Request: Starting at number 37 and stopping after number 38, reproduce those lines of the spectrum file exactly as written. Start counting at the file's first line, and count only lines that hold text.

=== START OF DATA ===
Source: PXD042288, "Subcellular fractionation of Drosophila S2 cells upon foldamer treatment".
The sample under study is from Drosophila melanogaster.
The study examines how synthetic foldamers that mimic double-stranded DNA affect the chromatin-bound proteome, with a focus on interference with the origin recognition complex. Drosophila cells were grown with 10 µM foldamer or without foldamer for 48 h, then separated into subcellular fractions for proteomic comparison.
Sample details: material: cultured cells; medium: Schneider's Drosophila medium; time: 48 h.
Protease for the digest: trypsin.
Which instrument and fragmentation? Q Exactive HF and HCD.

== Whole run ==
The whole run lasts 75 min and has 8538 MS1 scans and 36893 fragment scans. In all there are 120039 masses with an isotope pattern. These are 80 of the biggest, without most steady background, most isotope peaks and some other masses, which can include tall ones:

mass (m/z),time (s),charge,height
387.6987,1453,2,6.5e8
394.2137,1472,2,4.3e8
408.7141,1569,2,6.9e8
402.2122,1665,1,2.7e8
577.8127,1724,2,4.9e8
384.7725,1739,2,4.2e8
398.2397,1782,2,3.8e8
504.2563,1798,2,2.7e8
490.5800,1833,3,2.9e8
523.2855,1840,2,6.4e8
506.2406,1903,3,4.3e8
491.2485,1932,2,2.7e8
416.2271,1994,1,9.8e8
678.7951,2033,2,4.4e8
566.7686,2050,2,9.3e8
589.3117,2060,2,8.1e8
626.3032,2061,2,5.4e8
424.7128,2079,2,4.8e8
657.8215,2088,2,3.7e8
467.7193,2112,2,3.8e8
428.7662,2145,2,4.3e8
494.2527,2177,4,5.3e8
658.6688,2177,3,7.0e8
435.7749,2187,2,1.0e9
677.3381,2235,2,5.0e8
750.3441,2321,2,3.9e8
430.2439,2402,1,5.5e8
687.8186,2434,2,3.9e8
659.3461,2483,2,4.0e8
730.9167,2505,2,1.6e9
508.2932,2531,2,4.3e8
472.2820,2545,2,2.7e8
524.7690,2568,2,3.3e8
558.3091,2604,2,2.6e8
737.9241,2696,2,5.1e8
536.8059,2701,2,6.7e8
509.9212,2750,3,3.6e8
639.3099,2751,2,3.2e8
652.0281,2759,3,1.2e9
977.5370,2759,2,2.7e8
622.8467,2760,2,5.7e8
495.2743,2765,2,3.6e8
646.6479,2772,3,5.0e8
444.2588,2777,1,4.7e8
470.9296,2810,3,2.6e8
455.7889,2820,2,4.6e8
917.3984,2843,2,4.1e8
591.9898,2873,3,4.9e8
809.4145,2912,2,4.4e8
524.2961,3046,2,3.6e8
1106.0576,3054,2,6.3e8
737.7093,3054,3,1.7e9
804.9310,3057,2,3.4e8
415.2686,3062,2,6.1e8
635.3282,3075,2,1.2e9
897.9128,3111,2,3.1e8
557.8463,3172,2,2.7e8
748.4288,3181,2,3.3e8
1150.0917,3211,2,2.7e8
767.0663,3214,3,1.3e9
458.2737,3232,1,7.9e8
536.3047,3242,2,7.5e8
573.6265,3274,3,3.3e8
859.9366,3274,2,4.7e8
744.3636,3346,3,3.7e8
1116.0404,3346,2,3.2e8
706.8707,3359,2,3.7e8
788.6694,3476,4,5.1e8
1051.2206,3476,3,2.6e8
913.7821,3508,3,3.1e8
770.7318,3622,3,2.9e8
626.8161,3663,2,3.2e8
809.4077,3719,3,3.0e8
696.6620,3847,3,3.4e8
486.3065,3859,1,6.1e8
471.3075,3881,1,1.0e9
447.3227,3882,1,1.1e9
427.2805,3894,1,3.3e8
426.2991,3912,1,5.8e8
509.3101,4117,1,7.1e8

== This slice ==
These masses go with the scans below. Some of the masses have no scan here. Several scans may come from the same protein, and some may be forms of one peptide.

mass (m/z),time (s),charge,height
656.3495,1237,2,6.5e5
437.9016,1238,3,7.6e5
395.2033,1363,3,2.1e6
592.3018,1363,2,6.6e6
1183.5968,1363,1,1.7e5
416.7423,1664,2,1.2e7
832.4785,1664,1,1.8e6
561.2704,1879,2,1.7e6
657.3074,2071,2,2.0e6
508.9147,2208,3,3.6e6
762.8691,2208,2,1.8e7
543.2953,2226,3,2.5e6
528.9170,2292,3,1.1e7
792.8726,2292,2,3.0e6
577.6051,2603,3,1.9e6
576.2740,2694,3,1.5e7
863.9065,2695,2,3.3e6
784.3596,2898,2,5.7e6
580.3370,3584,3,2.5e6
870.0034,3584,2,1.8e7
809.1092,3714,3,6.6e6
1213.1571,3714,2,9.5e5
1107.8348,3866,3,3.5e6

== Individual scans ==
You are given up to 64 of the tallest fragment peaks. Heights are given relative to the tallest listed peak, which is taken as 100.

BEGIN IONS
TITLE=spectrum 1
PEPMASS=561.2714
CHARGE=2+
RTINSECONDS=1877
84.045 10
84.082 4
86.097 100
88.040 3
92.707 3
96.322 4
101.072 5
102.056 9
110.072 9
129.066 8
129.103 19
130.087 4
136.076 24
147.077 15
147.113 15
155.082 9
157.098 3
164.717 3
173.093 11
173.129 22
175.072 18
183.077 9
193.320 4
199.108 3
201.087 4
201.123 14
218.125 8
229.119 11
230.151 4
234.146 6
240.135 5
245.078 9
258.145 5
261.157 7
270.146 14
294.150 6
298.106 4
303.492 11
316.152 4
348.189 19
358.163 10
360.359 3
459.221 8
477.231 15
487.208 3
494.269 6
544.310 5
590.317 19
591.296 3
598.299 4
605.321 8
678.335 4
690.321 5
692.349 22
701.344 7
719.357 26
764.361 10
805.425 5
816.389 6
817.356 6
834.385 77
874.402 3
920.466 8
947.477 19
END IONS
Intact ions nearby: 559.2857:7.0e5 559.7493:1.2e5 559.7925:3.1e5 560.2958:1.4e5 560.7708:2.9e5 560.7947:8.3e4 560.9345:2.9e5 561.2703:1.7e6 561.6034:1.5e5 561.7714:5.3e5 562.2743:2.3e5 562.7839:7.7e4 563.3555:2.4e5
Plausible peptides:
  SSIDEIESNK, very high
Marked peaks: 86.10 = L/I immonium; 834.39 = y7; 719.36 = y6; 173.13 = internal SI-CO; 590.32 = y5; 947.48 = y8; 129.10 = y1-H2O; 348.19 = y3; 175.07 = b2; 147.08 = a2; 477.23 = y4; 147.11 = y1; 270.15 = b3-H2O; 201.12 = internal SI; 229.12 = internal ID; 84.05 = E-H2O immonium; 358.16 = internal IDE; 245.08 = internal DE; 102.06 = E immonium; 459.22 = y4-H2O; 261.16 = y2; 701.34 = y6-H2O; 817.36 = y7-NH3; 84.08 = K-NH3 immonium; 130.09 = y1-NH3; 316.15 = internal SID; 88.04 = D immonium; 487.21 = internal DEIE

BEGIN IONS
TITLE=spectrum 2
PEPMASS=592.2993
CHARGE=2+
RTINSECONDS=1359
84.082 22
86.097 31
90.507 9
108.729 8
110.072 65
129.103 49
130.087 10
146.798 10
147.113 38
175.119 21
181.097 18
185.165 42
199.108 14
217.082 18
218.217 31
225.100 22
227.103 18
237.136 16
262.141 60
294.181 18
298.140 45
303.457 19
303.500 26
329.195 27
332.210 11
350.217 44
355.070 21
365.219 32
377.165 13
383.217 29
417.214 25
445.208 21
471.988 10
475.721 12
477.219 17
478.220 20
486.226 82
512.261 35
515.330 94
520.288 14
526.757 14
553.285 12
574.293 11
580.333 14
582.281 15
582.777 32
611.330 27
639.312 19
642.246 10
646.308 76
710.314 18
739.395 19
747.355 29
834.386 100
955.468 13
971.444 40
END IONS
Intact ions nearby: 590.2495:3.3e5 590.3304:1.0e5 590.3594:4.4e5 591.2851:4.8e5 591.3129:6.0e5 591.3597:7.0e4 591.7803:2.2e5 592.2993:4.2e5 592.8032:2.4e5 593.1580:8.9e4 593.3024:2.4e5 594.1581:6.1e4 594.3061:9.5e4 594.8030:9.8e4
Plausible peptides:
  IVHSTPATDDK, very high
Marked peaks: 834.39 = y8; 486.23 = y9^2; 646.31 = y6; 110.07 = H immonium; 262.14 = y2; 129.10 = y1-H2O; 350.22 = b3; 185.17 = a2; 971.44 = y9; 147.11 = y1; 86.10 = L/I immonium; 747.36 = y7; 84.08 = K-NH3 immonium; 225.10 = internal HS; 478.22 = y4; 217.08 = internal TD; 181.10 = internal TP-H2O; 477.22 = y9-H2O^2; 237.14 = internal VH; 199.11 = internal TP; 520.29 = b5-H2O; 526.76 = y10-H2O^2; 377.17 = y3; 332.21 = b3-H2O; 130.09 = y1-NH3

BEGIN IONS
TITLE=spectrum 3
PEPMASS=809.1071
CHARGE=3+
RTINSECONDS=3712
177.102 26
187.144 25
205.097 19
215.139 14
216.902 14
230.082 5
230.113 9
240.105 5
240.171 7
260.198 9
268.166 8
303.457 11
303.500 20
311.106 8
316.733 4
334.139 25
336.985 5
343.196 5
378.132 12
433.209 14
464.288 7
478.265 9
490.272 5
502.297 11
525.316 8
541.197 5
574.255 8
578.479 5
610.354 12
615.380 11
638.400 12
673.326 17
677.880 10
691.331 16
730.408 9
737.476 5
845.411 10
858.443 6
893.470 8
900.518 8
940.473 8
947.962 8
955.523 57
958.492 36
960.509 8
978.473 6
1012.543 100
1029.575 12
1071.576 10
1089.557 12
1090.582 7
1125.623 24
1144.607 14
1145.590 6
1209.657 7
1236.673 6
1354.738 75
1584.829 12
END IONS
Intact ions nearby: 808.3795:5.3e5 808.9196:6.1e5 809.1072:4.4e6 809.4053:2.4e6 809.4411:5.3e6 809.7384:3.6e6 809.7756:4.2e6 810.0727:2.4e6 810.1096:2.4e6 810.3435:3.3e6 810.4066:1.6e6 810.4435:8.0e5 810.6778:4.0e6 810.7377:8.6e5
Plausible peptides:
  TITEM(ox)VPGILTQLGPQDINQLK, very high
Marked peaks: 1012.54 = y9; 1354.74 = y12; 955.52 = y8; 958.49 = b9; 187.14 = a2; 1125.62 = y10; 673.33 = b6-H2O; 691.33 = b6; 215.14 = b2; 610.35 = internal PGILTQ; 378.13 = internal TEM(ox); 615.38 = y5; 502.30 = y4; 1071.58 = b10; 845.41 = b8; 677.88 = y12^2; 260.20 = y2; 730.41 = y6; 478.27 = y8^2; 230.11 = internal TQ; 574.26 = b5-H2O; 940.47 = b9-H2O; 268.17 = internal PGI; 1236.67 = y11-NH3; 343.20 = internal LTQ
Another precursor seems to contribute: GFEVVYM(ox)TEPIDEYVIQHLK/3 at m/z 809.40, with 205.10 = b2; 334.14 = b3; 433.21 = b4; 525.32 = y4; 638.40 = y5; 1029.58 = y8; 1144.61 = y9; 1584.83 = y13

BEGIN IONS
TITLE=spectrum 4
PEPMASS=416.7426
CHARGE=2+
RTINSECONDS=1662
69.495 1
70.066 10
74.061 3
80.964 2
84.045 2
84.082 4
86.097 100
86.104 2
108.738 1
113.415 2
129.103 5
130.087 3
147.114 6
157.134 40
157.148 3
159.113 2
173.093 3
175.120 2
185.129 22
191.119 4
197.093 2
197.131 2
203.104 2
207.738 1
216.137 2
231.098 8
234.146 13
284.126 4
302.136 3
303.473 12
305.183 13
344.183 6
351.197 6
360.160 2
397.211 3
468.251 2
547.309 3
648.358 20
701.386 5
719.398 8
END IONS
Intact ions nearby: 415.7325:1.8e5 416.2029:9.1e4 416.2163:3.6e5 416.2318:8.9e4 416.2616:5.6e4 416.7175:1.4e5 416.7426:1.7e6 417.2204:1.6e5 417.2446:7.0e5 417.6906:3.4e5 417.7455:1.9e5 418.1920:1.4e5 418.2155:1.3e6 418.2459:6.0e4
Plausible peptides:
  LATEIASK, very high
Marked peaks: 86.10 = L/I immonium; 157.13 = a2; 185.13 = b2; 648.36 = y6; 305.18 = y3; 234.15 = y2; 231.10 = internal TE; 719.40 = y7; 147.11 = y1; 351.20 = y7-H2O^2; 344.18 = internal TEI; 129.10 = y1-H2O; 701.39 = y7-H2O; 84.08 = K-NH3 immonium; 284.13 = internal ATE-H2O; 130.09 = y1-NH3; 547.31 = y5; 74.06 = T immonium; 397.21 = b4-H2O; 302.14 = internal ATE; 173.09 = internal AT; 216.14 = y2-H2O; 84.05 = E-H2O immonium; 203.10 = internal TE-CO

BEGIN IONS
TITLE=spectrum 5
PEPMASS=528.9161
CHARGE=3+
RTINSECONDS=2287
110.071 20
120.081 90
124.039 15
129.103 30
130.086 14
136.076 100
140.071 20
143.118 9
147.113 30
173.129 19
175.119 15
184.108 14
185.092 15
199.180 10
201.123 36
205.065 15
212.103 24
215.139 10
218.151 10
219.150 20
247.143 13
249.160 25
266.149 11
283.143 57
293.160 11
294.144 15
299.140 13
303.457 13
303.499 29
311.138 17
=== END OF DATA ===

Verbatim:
687.8186,2434,2,3.9e8
659.3461,2483,2,4.0e8